Yesterday I went on a stadium tour of the Amex, the home of Brighton and Hove Albion FC. “Home” is the crucial word here as, after the bulldozing of the Goldstone Ground in 1997, the club and city was not to have a ground of its own until – 15 years to the very day – they returned to the Withdean athletic stadium in 1999. This had a capacity of 6000. The Bloom family, long associated with Brighton, took over from one of the club heroes in the fight to have a ground – Dick Knight – and spent £93m building the Amex Community Stadium at Falmer, close to the University, in a fold of the Downs.
Generally, I am not a fan of out of town sites. Over the years I have visited Derby, Sunderland, Bolton, Wycombe, Chester, Scunthorpe, Reading and Southampton and they all meld into a concrete bowl divorced from the city whose name they bear. I regard myself fortunate to have watched the bulk of my football at Craven Cottage, set by the Thames, accessed via a park or leafy roads, each stand different, with a Cottage in the corner. The difference of Brighton is that it has a most picturesque site and is ample reward for their long-suffering fans, the nost ardent of which had to travel some 75 miles to watch a home game at Gillingham. Again, when we were at Loftus Road – the home of QPR – we never could regard it as our home. We too have had a board who put the investment of the Cottage first and the stewardship of the club second – or frankly, not at all.
Like many fans, I empathise with Brighton, but the Fulham connection does not stop there. Alan Mullery and Barry Lloyd captained Fulham and managed Brighton; Micky Adams successfully managed both; two of Brighton’s greatest legends – Bobby Zamora and Peter O’Sullivan – had fine careers for us too; Darren Freeman, late of our parish, scored the first goal at the Withdean, whilst Danny Cullip held aloft the play-off Championship trophy for the Seagulls, but started his career with us. Anton Niemi – the Brighton goalkeeping coach – kept well for us and David Stockdale was recently recruited.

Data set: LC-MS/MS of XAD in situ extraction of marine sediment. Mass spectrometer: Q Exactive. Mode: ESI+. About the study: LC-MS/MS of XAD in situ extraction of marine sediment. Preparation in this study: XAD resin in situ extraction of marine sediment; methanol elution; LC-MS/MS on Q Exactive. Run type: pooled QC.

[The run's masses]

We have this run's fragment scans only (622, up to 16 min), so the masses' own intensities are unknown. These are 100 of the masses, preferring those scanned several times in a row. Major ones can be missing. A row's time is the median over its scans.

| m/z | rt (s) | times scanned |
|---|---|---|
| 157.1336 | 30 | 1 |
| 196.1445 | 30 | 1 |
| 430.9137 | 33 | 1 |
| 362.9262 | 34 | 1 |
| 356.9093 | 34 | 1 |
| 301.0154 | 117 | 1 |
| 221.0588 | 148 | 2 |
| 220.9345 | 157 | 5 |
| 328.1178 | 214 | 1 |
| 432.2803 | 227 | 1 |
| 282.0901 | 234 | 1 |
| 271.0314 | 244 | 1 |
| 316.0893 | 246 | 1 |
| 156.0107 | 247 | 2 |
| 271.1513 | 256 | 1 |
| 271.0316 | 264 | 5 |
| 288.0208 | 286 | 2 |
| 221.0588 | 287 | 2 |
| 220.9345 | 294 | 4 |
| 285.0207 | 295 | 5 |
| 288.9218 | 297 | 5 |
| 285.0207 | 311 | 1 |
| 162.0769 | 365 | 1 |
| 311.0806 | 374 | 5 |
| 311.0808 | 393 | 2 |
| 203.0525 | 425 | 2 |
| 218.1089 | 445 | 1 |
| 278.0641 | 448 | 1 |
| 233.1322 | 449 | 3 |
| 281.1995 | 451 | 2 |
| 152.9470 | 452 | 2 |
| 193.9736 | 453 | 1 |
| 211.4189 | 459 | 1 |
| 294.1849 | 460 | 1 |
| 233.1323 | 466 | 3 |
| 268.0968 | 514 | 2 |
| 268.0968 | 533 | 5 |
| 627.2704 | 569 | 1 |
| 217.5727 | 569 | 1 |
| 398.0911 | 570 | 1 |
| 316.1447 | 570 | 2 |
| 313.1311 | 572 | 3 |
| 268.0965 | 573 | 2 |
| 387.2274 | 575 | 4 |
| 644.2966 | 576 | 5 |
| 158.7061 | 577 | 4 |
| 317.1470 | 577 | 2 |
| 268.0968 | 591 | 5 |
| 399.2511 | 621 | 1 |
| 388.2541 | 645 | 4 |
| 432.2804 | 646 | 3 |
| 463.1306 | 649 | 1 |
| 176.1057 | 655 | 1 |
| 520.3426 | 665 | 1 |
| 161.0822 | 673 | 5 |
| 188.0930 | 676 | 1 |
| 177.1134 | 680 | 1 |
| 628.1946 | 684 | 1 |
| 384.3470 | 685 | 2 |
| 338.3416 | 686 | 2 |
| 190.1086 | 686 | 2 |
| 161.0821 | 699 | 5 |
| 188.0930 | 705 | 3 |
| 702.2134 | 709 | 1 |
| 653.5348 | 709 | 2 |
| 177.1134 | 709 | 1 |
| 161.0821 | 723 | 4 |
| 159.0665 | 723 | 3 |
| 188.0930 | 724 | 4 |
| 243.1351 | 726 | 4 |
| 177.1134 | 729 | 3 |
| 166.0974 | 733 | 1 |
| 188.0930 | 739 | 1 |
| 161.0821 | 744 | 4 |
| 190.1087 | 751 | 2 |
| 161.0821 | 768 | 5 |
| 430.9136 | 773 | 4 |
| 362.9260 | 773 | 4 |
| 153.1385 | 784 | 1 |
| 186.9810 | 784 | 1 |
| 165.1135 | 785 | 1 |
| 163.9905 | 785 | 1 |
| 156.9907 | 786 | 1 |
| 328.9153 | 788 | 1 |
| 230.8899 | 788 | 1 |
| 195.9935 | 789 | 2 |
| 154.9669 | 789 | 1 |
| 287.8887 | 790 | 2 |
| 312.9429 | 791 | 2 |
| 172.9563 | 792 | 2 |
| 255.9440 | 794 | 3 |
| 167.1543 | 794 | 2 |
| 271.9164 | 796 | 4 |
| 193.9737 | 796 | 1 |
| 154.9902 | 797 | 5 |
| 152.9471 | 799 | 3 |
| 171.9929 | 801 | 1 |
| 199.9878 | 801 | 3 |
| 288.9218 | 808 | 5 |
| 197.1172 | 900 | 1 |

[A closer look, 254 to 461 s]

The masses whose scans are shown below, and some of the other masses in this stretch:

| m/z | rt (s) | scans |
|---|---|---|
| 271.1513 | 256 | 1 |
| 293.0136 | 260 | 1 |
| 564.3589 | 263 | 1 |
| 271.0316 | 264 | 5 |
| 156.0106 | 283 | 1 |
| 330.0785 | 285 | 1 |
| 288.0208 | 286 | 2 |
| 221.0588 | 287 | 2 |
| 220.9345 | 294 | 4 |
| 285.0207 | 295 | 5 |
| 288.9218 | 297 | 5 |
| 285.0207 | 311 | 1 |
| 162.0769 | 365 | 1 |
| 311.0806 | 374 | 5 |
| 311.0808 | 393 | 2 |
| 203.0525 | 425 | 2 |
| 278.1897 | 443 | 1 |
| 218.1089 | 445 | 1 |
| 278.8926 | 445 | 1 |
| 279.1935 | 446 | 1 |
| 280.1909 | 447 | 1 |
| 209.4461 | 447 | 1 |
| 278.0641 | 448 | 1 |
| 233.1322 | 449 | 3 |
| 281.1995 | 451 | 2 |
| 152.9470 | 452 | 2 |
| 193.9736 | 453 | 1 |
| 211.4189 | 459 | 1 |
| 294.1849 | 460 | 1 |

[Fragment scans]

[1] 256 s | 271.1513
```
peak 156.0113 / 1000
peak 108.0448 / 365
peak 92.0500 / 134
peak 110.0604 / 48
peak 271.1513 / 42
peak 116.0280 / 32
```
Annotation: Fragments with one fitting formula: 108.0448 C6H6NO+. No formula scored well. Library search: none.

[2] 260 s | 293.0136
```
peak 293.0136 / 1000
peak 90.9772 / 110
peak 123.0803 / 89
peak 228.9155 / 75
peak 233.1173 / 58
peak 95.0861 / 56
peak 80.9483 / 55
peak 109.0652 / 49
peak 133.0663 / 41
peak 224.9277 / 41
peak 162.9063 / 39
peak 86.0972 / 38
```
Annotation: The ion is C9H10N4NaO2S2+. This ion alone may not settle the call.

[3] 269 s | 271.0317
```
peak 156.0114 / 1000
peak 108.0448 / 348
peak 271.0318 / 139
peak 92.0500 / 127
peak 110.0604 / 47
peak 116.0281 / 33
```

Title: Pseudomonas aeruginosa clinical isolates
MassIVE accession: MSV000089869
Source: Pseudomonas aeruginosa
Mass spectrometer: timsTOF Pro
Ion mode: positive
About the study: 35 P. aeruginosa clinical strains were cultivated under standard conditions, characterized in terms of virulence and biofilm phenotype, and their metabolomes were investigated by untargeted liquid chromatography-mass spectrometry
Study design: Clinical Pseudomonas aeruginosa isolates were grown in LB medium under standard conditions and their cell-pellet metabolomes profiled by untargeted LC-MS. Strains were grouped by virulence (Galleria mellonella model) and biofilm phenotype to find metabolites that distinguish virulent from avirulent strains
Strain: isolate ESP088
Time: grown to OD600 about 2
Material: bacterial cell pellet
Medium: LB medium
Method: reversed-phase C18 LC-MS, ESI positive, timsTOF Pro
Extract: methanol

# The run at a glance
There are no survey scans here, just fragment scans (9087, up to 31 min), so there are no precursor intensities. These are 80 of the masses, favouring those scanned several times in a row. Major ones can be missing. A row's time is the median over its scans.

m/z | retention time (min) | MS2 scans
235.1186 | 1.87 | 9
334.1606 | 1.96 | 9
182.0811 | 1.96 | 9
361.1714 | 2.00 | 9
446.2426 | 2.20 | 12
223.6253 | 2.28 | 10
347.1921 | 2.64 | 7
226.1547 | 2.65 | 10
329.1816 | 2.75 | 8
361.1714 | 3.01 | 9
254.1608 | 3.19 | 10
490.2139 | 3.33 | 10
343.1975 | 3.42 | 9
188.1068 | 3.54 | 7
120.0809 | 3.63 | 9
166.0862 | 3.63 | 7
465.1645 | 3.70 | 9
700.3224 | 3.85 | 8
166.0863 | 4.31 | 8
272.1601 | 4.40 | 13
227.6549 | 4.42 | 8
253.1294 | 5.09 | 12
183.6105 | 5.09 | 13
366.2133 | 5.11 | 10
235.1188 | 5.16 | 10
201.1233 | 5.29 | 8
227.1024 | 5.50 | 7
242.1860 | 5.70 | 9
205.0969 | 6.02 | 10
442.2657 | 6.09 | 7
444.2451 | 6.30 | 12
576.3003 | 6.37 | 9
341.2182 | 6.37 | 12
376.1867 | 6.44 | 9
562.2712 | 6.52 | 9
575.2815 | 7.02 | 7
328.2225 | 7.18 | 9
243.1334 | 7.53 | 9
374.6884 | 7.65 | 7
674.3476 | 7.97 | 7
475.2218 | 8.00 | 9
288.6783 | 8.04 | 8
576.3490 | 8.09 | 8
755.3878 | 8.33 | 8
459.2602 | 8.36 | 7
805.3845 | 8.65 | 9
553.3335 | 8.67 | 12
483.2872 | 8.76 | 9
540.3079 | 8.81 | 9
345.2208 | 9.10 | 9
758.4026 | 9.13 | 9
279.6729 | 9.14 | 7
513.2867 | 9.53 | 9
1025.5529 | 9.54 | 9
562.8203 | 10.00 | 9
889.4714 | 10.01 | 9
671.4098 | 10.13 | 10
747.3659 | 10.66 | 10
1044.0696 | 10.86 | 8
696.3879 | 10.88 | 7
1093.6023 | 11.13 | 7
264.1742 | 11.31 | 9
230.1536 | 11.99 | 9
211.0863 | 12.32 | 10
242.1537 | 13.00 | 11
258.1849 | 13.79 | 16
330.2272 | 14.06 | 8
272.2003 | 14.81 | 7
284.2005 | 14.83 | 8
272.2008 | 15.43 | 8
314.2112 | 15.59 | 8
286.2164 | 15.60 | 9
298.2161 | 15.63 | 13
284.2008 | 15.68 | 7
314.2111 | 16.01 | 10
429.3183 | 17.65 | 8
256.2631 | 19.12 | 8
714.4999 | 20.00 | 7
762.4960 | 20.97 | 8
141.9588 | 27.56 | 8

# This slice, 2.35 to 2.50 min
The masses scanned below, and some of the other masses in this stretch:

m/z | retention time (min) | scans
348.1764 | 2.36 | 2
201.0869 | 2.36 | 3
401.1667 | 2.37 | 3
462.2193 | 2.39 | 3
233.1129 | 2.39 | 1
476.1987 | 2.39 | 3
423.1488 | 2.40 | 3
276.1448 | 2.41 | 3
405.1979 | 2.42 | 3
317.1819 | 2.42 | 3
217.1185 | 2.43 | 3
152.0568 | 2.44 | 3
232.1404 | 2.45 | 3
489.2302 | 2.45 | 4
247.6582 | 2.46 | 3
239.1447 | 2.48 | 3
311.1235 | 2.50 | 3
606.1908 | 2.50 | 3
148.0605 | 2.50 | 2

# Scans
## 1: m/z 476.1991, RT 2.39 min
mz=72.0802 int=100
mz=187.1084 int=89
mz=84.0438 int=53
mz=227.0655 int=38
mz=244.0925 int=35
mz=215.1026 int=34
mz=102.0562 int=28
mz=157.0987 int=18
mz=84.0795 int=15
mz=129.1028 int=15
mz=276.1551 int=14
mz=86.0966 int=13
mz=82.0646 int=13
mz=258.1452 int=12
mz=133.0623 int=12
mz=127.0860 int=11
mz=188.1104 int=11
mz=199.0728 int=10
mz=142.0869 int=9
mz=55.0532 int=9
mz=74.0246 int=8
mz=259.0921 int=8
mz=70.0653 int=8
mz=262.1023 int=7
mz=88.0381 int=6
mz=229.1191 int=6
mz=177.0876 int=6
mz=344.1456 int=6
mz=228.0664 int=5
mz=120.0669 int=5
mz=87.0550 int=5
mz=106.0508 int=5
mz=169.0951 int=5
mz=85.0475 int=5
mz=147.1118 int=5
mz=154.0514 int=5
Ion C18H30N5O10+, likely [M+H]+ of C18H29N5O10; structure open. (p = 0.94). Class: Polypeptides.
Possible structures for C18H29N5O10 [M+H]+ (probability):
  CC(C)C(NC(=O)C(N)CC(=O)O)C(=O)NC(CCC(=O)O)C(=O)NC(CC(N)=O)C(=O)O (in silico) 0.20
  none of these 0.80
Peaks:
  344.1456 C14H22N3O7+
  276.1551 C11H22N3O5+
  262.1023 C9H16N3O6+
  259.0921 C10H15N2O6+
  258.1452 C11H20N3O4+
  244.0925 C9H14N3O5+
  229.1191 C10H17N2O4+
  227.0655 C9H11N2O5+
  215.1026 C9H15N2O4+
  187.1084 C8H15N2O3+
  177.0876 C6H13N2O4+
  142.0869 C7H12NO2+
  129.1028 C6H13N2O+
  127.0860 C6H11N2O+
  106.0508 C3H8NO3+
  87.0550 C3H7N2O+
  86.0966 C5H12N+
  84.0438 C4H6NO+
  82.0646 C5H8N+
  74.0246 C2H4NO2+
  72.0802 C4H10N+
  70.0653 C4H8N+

I cannot say that I was that turned on as we were guided through hospitality lounges to the dressing rooms. It is a fine stadium which hosts internationals, football and rugby and rock concerts. Every so often there was large image of a Brighton legend or a magical moment in the club’s history. Again I thought that at the Cottage every brick, every plank of wood, even the wrought iron on the cottage balcony, has its very own history and we don’t have to import it. Many of us continue to believe that, in times of crisis, the ghosts of old players gather in D block of the Stevenage Road stand, one of the few Archibald Leitch stands left, and decide what is best. It’s hard to think how we survived some of the chicanery of past boards without their intervention.
I felt rather neutral – after all, Brighton is not my team, Fulham is. This changed when the tour finished in the club museum. This had the normal memorabilia and as I finished I watched the video about the closing season of 1997, when the Goldstone was finally bulldozed. Fans told their story of the fight to save it. They freely admitted to using intimating tactics against the two perpetrators, Bill Archer and Derek Bellotti. They even marched on Archer’s home in the north. They invaded the pitch, tore down the goal posts and went on demonstrations. The tactics may have been rough but they saved the club. Out of this a hero emerged – Dick Knight – and it is in the bar named Dick’s Bar the museum is housed. There is a sculpture of Dick with a Brighton scarf in the corner, bearing the word Knighthood. Having led the fight to bring football back to Brighton, first at Withdean, then at the Amex, he was happy to pass ownership to the Bloom family which could fund the ambition. In the video, there was a picture of a Fulham fan in a GMB promotion shirt of 1996-7, joining the fans united in supporting Brighton fans. The football fans, and not just in England but in Germany, marched together and this was a time when hooliganism was not long over. It’s a wonderful story and, if ever a group of fans deserved their stadium, it must be Brighton’s loyal following.